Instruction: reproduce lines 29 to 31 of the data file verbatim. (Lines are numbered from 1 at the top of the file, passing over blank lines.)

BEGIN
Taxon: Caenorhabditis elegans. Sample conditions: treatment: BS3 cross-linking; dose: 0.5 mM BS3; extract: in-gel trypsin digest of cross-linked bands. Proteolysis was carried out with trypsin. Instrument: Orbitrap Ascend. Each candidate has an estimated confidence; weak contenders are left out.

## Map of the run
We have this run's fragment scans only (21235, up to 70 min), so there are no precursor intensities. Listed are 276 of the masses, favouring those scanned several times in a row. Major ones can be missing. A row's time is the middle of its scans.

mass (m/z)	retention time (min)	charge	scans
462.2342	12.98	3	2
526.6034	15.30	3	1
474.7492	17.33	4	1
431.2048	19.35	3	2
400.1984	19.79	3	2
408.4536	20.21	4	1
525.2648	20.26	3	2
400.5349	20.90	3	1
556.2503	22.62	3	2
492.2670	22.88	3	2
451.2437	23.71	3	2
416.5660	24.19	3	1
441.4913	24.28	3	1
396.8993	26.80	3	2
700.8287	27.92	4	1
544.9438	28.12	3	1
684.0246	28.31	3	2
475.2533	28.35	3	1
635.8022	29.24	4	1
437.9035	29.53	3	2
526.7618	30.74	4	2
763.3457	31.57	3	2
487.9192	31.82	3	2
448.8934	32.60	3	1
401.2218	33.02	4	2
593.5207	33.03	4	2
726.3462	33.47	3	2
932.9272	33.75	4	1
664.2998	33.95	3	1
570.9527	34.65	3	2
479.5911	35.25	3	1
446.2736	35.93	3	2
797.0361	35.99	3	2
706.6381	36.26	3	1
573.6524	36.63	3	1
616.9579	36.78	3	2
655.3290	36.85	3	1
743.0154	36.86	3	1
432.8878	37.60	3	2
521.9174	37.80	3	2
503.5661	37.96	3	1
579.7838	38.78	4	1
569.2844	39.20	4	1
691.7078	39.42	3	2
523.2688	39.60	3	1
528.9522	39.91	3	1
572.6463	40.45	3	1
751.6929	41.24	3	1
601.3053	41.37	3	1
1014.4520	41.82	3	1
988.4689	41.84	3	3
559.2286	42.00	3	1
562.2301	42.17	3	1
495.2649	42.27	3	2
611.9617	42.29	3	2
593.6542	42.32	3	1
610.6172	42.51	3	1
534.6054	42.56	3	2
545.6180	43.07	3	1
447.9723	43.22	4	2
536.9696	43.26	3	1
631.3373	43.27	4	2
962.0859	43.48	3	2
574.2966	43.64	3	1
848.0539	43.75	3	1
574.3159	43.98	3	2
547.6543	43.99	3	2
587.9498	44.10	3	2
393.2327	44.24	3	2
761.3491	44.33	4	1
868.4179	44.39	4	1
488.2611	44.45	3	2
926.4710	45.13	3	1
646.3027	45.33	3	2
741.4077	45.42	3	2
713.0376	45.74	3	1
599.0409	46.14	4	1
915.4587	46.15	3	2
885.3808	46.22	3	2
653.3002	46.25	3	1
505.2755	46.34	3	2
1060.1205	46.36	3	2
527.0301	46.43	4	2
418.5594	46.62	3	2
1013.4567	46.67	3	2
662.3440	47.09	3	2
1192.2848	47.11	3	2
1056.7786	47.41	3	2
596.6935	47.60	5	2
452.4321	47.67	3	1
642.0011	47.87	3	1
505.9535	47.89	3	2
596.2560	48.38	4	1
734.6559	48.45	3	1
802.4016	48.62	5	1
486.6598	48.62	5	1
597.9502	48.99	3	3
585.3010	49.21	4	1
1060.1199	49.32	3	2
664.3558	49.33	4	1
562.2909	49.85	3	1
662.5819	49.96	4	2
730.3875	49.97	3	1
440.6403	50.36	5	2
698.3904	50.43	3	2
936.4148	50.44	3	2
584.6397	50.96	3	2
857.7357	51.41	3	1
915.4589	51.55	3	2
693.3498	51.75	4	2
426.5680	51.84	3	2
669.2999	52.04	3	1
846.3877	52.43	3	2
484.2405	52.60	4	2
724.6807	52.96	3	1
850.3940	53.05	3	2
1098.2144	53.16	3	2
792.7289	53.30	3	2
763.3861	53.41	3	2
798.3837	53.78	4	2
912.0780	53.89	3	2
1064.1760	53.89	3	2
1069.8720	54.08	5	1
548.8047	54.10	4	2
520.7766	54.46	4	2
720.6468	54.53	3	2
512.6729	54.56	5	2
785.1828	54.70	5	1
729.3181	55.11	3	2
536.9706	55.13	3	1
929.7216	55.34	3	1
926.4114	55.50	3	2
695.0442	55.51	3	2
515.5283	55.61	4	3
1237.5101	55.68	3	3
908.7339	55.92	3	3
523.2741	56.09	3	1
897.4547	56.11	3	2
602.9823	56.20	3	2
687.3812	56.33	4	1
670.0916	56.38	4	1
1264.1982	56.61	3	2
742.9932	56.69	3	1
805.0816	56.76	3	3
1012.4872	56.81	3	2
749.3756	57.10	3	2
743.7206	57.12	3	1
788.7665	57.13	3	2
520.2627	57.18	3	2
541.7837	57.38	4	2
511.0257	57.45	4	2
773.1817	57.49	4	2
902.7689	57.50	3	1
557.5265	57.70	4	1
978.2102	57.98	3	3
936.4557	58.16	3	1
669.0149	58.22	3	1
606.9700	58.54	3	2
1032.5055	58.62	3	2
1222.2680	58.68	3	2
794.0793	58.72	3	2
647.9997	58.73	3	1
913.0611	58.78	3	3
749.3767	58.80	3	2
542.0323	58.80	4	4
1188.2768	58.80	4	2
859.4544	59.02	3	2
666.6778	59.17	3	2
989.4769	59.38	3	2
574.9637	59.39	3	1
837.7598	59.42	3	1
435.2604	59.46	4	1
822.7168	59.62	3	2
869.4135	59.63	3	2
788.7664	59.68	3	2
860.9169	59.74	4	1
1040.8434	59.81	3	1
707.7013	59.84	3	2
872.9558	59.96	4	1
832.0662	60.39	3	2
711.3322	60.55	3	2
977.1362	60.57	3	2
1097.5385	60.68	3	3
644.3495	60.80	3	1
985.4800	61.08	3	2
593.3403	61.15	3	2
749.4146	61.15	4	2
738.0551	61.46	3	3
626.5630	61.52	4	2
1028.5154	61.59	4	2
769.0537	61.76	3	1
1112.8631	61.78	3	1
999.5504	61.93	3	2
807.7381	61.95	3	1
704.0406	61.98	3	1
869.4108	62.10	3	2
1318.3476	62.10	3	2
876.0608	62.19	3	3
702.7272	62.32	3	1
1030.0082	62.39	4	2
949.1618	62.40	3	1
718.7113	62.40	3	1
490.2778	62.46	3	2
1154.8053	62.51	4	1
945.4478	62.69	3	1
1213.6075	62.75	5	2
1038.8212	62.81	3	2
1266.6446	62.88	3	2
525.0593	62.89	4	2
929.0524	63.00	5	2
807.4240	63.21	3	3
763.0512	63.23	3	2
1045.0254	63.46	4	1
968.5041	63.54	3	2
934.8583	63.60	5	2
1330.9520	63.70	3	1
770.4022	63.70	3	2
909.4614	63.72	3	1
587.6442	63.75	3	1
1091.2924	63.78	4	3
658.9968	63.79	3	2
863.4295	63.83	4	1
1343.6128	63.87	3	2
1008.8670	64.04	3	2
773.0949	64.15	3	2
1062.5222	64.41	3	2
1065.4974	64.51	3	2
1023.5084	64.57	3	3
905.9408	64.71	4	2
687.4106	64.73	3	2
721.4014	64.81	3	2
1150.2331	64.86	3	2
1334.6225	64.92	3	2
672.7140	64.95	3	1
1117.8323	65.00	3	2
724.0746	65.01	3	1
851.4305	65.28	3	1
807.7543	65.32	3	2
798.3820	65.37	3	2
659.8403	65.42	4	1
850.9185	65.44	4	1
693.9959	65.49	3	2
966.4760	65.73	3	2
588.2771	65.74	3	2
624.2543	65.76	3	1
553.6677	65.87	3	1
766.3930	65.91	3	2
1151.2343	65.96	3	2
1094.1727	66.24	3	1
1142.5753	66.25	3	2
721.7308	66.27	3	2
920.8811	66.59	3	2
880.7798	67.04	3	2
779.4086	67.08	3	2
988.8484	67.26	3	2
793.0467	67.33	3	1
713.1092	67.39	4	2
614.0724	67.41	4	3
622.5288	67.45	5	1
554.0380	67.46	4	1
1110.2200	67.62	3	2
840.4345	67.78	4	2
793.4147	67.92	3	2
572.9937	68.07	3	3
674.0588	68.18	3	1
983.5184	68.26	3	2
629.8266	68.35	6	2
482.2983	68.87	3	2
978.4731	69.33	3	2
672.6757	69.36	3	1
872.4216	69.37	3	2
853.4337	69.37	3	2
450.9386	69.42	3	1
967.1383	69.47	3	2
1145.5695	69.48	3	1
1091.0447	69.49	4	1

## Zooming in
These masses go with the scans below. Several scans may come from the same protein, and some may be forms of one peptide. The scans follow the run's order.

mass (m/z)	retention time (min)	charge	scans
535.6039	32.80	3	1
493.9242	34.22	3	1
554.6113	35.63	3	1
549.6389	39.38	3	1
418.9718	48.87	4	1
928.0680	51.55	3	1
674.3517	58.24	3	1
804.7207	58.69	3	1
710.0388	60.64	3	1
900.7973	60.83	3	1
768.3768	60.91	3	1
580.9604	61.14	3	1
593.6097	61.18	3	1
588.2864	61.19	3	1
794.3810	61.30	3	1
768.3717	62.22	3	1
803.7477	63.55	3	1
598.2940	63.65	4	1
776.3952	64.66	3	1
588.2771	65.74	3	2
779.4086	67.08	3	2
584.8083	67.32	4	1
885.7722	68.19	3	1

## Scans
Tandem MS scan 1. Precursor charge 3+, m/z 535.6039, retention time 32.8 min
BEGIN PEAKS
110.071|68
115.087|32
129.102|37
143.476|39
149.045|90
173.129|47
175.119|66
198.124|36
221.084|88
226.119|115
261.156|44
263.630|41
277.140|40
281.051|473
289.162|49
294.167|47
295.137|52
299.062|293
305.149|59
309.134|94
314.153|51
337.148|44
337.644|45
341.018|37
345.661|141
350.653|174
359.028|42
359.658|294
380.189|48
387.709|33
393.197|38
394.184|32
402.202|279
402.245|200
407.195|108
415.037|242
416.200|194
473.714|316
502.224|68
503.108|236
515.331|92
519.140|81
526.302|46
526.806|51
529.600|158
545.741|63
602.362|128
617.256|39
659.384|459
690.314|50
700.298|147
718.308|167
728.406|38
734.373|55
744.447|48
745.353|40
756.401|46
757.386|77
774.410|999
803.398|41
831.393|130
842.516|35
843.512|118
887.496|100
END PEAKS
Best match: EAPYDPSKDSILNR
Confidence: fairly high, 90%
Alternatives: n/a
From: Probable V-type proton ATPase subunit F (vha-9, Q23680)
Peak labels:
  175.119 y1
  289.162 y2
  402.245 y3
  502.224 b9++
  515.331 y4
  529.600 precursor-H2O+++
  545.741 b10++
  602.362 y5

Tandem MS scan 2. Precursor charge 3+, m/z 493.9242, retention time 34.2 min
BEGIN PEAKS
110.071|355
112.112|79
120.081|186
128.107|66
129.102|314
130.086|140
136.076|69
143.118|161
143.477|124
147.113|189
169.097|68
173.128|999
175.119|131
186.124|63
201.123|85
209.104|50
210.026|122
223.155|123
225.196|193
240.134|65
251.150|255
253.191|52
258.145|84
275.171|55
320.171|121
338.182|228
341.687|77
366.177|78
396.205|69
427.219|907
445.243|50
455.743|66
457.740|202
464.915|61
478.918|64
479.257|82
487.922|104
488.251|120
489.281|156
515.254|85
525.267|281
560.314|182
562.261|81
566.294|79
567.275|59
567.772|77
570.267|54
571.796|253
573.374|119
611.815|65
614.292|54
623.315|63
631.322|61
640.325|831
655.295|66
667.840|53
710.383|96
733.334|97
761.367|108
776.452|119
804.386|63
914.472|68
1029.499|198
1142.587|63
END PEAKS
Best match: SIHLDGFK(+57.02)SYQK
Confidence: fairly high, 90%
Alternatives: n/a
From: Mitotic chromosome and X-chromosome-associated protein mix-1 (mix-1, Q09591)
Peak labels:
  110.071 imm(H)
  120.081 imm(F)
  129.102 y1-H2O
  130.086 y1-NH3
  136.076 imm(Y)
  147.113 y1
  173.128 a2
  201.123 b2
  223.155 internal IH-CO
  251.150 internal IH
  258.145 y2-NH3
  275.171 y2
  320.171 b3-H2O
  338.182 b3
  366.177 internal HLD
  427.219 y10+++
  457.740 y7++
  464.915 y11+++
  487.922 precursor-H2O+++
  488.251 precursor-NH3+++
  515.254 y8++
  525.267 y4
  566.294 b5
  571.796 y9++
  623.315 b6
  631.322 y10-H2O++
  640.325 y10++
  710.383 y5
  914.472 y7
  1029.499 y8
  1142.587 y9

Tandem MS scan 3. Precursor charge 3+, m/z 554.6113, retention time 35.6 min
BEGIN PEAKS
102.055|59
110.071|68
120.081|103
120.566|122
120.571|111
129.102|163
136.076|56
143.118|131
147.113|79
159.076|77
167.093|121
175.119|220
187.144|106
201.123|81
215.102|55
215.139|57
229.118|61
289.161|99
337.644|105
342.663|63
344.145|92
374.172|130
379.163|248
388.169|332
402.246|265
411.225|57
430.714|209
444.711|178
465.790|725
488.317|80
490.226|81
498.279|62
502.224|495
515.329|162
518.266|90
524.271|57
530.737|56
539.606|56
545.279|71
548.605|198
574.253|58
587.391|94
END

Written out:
401.2218	33.02	4	2
593.5207	33.03	4	2
726.3462	33.47	3	2